The Mountains of Agilkia

I just made this digital flyby of the mountains of Agilkia. OSIRIS frame draped ofer my latest digital terrainmodel of the landing area.

Sleep well little Philae. What a grand view you have!

Image credits:
ESA/Rosetta/MPS for OSIRIS Team MPS/UPD/LAM/IAA/SSO/INTA/UPM/DASP/IDA

CC BY-SA IGO 3.0

6 thoughts on “The Mountains of Agilkia”

  1. Hi Mattias, great job! have you an idea about the reason why ESA is not releasing simulations, processed images regarding the lander position?

    Difficult to me to understand…

    It seems they want to hide the complete disaster of the Rosetta Mission

    Cheers,

    Michele

  2. Michele.

    Lets be very clear here. There is absolutely no disaster whatsoever. They landed on the comet. They touched down within meters from their predicted landing spot. An utterly amazing technical achievement in itself.

    Now two of their redundant systems for anchoring at landing failed. But since they along with many many systems on the lander/orbiter has redundancy it only meant that the lander did not anchor to the surface exactly where they had intended.

    Instead it bounced and landed a couple of hundred meters away. The location is not yet exactly determined but they know within 100 meters. (They have released increasingly exact predictions over time as images and in text.)

    The landing site they ended up in Is scientifically even more interesting than the original touchdown area.

    They got almost all the science they had intended done on that location.

    The new landing site have very little light reaching it at this point in the comets changing season. That meant that the lander’s batteries had to be used instead of the solar arrays. In the end they ran out and the lander went into hibernation.

    Sometime this spring/summer the lighting will be much more favorable and the lander will probably spring back to “life” again and we can get even more science done.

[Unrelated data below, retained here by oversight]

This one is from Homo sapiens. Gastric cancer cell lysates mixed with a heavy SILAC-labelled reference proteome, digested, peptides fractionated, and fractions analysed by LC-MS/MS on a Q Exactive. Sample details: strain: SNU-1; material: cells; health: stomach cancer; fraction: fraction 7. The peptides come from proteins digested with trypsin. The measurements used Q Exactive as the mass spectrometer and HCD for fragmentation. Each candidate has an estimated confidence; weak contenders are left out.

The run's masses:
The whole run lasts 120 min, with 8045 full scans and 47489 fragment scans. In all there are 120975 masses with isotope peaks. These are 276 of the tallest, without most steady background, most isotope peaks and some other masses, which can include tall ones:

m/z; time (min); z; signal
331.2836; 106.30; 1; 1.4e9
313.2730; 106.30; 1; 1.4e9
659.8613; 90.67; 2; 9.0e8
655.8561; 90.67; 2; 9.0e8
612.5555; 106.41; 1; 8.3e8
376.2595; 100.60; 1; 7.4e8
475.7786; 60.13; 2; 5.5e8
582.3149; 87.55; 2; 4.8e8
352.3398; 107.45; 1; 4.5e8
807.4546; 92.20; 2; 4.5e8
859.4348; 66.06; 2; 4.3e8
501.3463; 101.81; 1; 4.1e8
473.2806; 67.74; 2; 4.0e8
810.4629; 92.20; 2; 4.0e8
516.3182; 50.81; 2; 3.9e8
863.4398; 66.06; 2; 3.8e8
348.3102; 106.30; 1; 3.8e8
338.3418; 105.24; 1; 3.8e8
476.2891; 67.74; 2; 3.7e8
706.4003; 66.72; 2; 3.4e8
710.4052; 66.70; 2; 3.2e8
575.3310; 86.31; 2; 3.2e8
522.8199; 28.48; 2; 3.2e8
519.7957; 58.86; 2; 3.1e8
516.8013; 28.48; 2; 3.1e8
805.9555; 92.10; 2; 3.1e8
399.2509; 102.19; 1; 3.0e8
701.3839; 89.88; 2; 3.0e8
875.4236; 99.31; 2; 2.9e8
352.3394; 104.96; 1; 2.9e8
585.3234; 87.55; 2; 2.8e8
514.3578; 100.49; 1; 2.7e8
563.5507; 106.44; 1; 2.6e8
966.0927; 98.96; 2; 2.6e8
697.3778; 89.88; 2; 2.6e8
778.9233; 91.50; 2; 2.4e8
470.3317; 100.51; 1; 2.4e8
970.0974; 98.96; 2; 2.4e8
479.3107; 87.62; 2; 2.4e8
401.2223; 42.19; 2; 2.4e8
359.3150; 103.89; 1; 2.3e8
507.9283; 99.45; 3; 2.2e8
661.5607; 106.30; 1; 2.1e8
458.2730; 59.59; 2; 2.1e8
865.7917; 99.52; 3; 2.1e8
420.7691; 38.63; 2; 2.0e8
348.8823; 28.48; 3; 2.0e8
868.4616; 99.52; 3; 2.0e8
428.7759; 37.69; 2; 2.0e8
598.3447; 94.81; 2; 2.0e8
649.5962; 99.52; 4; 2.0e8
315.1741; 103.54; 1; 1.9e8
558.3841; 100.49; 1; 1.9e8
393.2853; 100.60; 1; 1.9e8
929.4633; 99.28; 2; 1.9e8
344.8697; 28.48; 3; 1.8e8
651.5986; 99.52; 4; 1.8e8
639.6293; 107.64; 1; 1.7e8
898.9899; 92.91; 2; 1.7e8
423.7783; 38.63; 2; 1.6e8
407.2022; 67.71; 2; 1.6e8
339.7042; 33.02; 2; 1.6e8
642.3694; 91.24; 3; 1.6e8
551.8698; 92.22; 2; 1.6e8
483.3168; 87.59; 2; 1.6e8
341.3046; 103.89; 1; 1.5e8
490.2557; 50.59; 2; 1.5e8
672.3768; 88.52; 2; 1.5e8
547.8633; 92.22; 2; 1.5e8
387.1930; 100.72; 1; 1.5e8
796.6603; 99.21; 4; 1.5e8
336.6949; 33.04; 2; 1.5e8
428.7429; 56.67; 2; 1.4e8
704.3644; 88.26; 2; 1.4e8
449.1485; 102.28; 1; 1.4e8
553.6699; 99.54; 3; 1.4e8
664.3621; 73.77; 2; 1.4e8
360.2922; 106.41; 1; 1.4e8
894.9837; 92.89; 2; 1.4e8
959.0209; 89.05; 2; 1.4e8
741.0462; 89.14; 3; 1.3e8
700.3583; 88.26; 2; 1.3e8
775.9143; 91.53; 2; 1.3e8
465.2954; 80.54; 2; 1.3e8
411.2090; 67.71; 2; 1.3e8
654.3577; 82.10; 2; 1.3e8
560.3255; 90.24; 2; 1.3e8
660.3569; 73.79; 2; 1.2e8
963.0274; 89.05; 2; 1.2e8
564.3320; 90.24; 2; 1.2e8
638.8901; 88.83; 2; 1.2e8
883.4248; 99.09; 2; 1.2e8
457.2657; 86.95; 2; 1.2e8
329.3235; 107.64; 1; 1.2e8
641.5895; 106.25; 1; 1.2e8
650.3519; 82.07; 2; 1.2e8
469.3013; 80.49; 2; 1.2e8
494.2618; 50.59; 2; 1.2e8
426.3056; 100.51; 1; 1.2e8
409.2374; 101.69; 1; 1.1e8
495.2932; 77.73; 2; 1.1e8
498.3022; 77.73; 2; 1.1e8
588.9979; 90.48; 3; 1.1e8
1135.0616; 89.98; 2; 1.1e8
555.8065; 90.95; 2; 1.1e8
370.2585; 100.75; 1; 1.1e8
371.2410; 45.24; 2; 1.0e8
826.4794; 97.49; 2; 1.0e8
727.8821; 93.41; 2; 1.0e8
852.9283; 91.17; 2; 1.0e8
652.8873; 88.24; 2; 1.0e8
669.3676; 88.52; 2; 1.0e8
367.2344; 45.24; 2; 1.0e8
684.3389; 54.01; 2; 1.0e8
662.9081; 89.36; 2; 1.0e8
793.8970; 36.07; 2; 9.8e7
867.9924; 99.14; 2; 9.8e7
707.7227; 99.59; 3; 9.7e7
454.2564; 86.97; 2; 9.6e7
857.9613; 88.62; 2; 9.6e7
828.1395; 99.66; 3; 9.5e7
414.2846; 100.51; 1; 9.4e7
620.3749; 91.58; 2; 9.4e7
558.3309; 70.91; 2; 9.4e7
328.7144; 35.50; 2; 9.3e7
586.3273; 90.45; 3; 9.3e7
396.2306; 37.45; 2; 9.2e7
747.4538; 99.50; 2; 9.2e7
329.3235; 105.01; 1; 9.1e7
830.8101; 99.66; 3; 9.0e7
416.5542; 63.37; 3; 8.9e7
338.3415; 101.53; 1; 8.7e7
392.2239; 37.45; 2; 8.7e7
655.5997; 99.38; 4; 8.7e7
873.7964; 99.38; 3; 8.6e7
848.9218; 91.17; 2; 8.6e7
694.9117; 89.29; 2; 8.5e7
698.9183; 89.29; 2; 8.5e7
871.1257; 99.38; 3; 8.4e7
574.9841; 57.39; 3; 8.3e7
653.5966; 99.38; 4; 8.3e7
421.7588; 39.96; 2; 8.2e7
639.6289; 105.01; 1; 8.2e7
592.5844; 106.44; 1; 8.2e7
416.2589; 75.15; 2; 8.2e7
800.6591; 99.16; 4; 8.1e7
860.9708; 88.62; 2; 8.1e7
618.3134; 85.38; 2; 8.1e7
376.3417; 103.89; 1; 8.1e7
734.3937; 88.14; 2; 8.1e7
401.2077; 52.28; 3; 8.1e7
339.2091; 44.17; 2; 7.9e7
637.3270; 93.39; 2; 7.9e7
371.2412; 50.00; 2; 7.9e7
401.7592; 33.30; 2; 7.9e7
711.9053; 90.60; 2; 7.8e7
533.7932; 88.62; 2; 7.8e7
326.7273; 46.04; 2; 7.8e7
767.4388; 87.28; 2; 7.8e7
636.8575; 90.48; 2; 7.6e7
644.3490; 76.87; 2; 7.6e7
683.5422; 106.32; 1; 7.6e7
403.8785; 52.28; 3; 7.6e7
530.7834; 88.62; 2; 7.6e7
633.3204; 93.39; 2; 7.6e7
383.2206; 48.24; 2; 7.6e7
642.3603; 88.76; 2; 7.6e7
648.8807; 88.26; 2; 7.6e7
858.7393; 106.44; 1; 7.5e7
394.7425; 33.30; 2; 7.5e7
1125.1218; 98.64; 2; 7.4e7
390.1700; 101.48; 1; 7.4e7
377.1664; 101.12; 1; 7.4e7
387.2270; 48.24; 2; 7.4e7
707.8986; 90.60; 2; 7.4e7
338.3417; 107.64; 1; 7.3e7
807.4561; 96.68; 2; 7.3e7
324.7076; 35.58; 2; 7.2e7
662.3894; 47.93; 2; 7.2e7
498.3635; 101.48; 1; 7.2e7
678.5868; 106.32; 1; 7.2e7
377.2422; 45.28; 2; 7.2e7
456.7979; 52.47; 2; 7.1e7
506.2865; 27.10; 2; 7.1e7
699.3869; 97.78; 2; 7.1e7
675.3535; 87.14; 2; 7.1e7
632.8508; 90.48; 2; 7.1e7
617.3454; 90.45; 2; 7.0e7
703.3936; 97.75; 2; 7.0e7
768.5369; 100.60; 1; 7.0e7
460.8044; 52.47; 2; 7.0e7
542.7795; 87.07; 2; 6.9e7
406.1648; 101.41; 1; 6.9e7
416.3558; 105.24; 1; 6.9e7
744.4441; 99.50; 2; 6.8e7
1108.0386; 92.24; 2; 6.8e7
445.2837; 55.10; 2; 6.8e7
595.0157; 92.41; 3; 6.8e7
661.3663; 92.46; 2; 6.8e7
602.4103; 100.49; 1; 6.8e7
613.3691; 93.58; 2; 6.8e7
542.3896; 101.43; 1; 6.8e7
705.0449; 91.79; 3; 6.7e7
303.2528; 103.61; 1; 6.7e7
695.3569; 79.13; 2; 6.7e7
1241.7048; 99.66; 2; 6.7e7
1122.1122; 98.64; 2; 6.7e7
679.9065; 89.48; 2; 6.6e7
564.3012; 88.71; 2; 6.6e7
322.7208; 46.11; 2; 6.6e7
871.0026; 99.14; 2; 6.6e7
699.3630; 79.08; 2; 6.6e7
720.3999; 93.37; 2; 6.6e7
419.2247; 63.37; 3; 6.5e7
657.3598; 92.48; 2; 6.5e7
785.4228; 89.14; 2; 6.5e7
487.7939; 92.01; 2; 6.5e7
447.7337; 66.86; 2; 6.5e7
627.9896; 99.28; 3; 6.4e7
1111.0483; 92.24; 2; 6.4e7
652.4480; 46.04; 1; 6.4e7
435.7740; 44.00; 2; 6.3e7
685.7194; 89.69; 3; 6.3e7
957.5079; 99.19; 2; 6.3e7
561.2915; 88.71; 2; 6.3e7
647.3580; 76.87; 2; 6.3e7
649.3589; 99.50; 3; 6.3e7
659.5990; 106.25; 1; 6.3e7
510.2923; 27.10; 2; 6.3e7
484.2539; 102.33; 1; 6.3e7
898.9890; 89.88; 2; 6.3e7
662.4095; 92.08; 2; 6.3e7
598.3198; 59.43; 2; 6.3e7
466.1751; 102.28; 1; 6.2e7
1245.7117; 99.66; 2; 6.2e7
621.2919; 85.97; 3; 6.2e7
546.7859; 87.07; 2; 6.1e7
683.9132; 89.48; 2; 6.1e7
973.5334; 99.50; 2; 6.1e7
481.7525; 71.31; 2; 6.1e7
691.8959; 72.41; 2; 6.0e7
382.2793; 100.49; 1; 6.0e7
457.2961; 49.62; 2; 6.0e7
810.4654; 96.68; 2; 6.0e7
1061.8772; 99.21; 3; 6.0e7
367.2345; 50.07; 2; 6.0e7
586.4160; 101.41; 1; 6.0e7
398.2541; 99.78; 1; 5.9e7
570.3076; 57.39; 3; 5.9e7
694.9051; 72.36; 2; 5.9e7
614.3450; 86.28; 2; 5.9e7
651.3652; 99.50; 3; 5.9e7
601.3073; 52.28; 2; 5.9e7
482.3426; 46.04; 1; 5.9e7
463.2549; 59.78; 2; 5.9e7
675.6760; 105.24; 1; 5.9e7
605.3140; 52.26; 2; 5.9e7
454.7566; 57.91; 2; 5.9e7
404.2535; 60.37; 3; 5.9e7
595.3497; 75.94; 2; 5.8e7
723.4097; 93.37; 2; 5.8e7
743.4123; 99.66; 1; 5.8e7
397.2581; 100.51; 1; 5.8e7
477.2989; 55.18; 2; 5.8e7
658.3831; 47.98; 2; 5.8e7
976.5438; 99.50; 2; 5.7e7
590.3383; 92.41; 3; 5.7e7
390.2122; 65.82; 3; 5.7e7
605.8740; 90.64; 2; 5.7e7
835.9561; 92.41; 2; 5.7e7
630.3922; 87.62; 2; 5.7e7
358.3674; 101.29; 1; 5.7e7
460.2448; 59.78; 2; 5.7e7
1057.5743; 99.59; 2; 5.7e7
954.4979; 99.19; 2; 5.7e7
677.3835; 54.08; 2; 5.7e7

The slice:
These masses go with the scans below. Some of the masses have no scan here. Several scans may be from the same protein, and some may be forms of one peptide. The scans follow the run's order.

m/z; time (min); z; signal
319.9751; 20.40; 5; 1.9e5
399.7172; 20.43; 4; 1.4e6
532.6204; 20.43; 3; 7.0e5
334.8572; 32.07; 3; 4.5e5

So it is not a disaster by any stretch of the imagination. I would rather say that it is a success of monumental proportions.

    /Mattias

  3. I agree with you entirely, Mattias.

    Yes, Philae did suffer an unfortunately unlucky landing, but hell, it survived!

    Thanks for your animations. They have helped me understand the nature of Comet Churyumov-Gerasimenko (yes, I have anaglyphic “glasses”).

    I have shown your movies at meetings of the Space Association of Australia (I actually have fifty pairs of “glasses”), accessed from your website (found via the ESA Rosetta blog).

    Today I discovered you also have posted these on YouTube, and was amazed at how few “hits” they have recieved. I would have thought millions, but it is only hundreds. I am not very social media savvy, but we gotta fix that! Everyone should see your efforts.

    Thanks again, I appreciate a lot of effort has gone into these movies.

    Andrew Rennie
    Producer/Presenter
    The Space Show
    88.2 Southern FM

  4. Hi Mattias, I don’t agree with you because here we are not talking about an amateur mission but ESA with a huge money, time and human resources investment. As engineer I think that if one of their redundant anchoring system failed and the anchoring were incomplete it means there was a bad design over there! Mission accomplished means anchoring the lander in the intended exact point. is it possible they have not thought about possible bouncing due to lander system failures? It’s not what we can expect from ESA…
    today after 1 months they don’t have a precise idea of the lander position. it has not landed within 100 meters from the intended point but we are talking about 1 km, probably in a point that is in the dark depression of the smaller lobe of the comet. how can they think to wake up the lander in a shadowed area?

    thank you again for your job

    cheers

    Michele

  5. Then we will just have to disagree with each other. I am of the view that it is a tremendous success. Almost all the science operations that the lander was supposed to achieve was performed. Obviously there will be an investigation of every aspect of the failed systems but to call the mission a failure is a very harsh judgement.

  6. @michelle,

    How would you qualify the following scenario, driving eyes blind in an absolutly never seen before location with a steering 500millions kms from the wheels and with latency of close to one hour and be able to do all that you planned 20 years ago almost as per the book?

    This is pure exploration here, January 2014 the shape/terrain was not even known and still today large amount of data still to be processed.

    As regarding nitrocellulose failure after long time in vaccum, they “sort of” knew already since 2013 – 9 years after the launch – but there is not repair service that could have address the issue.

    You seems to forget this is a premiere for man kind, landing on an objet that distant, that small, that unknown with that weak gravity. And the mission is not over – still to continue until mid-2016 with or w/o Philae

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